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'Avengers' Composer Alan Silvestri: Bringing Heroes Together with Music — EXCLUSIVE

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May 07, 2012 | 1:55pm EDT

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ALTA great Hollywood blockbuster score doesn't come around too often — after all, no one wants to spend $100 million or more then weave in a risky soundtrack that could derail an audience's reception. Thankfully, Marvel Studios went against the grain and let the legendary Alan Silvestri deliver a rousing, old school score for their 2011 period action adventure flick Captain America: The First Avenger. If there's anyone worth taking a gamble on, it's Silvestri, a two-time Oscar-nominated composer whose works can be heard in such films as Who Framed Roger Rabbit, Forrest Gump, The Abyss, The Quick and the Dead, Contact and the Back to the Future trilogy.

Following up his inspired work on Captain America, Silvestri returned to the Marvel movie universe for another round: The Avengers. I spoke to the composer about taking on the ultimate superhero team-up, everything from the pressures of working under Marvel's calculated master plan, working with Joss Whedon and figuring out how to weave all these different heroes into one musical smorgasbord. Amazingly, Silvestri didn't take too long a break after knocking Avengers out of the park: he already has two other projects in the pipeline.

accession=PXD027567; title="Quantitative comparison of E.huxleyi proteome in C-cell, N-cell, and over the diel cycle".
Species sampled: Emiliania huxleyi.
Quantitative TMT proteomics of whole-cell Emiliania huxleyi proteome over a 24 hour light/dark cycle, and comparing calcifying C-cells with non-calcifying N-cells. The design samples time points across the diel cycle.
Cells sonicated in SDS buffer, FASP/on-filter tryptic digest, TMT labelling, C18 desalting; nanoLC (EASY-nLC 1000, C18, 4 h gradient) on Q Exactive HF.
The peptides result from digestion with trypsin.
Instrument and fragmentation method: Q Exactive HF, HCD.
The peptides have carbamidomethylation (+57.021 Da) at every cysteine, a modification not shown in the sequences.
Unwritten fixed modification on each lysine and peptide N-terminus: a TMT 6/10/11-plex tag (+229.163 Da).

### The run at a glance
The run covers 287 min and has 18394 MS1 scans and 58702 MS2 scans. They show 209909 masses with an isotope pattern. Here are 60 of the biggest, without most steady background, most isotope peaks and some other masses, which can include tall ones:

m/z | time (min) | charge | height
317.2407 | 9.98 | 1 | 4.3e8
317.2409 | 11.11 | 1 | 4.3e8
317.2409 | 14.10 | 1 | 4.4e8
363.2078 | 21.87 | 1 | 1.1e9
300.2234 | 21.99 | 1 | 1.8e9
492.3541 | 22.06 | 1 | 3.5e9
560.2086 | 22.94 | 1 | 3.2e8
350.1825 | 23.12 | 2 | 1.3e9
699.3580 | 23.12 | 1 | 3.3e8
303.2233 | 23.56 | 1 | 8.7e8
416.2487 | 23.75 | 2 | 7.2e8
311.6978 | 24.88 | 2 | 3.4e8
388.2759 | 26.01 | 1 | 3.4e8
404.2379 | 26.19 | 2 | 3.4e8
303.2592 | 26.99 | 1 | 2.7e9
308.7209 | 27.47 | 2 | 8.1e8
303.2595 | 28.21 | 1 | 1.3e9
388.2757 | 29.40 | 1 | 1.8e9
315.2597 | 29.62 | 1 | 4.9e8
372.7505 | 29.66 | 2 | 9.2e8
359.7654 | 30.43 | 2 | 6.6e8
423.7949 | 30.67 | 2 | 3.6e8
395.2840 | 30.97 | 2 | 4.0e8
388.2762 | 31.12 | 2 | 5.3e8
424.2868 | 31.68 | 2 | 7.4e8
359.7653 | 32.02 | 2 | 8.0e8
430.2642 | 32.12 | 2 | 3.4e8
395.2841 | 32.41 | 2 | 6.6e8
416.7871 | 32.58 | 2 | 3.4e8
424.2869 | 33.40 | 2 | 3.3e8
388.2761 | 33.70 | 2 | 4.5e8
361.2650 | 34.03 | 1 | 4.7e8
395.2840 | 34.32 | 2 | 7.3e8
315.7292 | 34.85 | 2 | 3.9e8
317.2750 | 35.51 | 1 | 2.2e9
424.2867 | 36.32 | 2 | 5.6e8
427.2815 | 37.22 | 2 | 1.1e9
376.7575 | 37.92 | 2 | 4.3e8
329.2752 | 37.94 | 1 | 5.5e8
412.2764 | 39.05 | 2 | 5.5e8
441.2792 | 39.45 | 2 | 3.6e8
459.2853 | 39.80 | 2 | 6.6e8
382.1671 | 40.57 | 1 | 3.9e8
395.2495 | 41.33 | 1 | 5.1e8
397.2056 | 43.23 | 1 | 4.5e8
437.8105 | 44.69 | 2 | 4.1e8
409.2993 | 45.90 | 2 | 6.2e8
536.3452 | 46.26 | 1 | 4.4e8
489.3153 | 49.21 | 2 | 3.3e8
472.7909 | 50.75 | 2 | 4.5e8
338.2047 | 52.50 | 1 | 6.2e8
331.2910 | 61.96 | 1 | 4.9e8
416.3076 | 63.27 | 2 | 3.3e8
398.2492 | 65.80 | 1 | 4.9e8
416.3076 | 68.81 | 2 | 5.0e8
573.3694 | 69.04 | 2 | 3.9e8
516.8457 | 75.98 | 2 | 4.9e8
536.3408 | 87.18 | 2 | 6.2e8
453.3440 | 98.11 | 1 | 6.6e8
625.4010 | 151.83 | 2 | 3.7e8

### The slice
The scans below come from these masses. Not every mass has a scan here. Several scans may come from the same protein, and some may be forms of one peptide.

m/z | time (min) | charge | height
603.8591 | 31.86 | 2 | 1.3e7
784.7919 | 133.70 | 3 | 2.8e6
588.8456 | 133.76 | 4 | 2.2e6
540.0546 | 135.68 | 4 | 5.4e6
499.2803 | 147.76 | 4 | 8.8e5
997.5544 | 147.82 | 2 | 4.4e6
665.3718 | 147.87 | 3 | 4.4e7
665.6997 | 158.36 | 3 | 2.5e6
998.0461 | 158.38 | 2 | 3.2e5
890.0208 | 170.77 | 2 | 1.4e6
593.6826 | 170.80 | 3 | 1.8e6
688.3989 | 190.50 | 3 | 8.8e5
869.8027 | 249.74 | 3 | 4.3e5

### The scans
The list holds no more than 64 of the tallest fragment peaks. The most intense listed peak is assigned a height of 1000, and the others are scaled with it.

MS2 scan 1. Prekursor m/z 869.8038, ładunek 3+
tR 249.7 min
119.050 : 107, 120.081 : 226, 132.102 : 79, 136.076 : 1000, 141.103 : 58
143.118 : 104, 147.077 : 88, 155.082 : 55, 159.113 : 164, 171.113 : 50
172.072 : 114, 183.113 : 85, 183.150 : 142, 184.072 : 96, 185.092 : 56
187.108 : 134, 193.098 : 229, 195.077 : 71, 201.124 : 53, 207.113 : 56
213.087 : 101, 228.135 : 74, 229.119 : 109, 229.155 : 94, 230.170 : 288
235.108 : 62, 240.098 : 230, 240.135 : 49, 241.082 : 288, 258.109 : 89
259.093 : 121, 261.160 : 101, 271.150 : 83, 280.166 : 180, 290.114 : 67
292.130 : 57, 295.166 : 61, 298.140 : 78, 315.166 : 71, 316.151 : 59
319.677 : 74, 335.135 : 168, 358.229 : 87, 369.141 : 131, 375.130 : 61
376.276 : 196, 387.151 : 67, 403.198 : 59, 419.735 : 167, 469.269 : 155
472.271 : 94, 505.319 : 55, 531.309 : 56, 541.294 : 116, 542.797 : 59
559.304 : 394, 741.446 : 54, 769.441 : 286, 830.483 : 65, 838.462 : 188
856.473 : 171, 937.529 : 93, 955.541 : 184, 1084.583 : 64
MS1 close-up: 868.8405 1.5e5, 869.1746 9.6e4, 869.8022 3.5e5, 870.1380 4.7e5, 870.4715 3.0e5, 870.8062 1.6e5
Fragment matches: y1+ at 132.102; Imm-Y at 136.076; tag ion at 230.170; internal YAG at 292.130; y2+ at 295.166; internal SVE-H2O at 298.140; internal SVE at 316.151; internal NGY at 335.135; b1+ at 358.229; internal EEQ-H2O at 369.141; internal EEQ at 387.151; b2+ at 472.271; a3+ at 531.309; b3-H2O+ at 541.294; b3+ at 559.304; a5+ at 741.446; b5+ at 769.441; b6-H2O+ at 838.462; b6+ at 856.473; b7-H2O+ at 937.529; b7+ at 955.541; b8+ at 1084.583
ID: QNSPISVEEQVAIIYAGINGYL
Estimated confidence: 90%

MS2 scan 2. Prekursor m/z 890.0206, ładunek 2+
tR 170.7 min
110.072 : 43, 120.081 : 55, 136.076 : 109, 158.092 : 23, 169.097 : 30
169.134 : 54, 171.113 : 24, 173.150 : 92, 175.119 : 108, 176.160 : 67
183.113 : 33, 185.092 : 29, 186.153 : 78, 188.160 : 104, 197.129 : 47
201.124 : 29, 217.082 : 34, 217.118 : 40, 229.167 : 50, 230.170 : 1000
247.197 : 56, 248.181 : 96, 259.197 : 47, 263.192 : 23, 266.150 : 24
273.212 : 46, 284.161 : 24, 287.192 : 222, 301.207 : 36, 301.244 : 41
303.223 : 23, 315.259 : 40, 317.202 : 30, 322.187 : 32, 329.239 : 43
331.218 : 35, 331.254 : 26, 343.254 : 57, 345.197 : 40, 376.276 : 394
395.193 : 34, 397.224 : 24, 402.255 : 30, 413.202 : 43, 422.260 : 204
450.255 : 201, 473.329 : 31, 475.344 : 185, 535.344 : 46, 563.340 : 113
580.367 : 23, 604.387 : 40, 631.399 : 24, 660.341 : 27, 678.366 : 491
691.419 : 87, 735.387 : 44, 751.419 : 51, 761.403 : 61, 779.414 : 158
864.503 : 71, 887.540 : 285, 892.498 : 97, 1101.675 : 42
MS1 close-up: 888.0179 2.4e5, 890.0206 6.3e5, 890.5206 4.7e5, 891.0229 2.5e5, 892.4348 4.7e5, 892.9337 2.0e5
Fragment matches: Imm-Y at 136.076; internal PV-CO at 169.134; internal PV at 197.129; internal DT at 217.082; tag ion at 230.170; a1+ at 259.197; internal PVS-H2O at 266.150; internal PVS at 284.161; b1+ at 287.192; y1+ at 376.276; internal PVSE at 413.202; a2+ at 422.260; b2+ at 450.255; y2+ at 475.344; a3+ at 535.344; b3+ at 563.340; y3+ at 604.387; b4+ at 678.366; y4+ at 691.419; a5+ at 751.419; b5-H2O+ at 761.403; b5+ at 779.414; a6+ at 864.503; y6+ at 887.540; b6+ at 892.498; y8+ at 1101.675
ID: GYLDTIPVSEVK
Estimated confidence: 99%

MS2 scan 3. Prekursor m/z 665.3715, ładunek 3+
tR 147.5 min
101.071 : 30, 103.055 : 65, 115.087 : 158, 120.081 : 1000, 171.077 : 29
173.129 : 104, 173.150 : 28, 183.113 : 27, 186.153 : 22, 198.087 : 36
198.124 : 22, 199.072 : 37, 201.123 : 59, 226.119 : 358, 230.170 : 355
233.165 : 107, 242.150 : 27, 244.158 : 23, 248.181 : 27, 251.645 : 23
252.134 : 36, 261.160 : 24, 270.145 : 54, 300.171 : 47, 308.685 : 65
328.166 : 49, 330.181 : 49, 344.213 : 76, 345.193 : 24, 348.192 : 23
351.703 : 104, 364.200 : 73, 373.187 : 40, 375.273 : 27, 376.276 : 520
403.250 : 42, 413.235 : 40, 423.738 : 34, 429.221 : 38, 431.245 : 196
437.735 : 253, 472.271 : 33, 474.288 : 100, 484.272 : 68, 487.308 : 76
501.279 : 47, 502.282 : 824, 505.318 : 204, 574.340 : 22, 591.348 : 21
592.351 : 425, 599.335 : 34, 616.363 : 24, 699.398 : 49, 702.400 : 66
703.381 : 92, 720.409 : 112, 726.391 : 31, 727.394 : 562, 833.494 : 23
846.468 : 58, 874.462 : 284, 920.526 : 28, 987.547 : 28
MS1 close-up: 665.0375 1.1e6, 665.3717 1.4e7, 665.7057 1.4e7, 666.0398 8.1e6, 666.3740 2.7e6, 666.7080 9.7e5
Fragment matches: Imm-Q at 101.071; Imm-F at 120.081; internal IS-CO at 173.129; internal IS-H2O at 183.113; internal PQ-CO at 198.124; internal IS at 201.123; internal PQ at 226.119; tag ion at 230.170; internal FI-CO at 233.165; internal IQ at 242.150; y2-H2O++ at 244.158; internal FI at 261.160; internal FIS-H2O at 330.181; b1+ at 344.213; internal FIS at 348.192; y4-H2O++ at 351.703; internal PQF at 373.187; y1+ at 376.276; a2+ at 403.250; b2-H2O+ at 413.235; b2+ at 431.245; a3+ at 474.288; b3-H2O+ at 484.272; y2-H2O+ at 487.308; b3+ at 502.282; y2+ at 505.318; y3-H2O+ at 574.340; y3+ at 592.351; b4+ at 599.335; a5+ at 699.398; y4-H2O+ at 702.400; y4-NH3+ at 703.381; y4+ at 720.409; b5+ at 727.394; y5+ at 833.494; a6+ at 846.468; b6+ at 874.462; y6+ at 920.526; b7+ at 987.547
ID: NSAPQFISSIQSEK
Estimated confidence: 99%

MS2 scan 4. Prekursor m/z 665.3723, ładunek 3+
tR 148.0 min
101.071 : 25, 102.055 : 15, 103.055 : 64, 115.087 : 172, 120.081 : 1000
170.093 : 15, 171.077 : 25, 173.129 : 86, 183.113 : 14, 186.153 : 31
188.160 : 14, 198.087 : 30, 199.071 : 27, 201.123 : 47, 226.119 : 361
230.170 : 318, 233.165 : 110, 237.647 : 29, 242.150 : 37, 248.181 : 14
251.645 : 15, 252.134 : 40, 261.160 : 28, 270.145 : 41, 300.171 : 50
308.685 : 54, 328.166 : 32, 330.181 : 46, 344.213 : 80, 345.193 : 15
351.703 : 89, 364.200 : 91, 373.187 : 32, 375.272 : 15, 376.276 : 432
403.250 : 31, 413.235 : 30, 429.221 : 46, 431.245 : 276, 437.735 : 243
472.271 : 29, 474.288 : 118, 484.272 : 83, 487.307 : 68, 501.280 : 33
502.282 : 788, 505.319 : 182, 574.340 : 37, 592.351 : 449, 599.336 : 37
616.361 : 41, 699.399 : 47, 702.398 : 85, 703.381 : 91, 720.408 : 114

What was the process of you becoming involved with The Avengers after your work on Captain America? They must have been happy with it. It’s a fantastic score, by the way. How did you get brought back onto the Marvel train?

Alan Silvestri: Well, I think it is directly related to having done Captain America. I think it was a good experience for all of us, and when The Avengers started coming around, I think it hadn’t even been a year since I had done Captain America. I really think it was a direct result of that film, the working environment and how it all went for all of us. We all thought, ‘Well, maybe we should try this again.’

Was there a thematic reason for bringing you back? Marvel has done a fantastic job of keeping their films connected through design and tone, in order to bring all these heroes together. Bringing someone back seems calculated.

AS: I think that is certainly in the mix. I think, for instance, in Captain America — well, I don’t think, I know for a fact that Joe Johnston wanted, very specifically, a theme for Captain America. And so, that was something that was kind of a primary mission. But even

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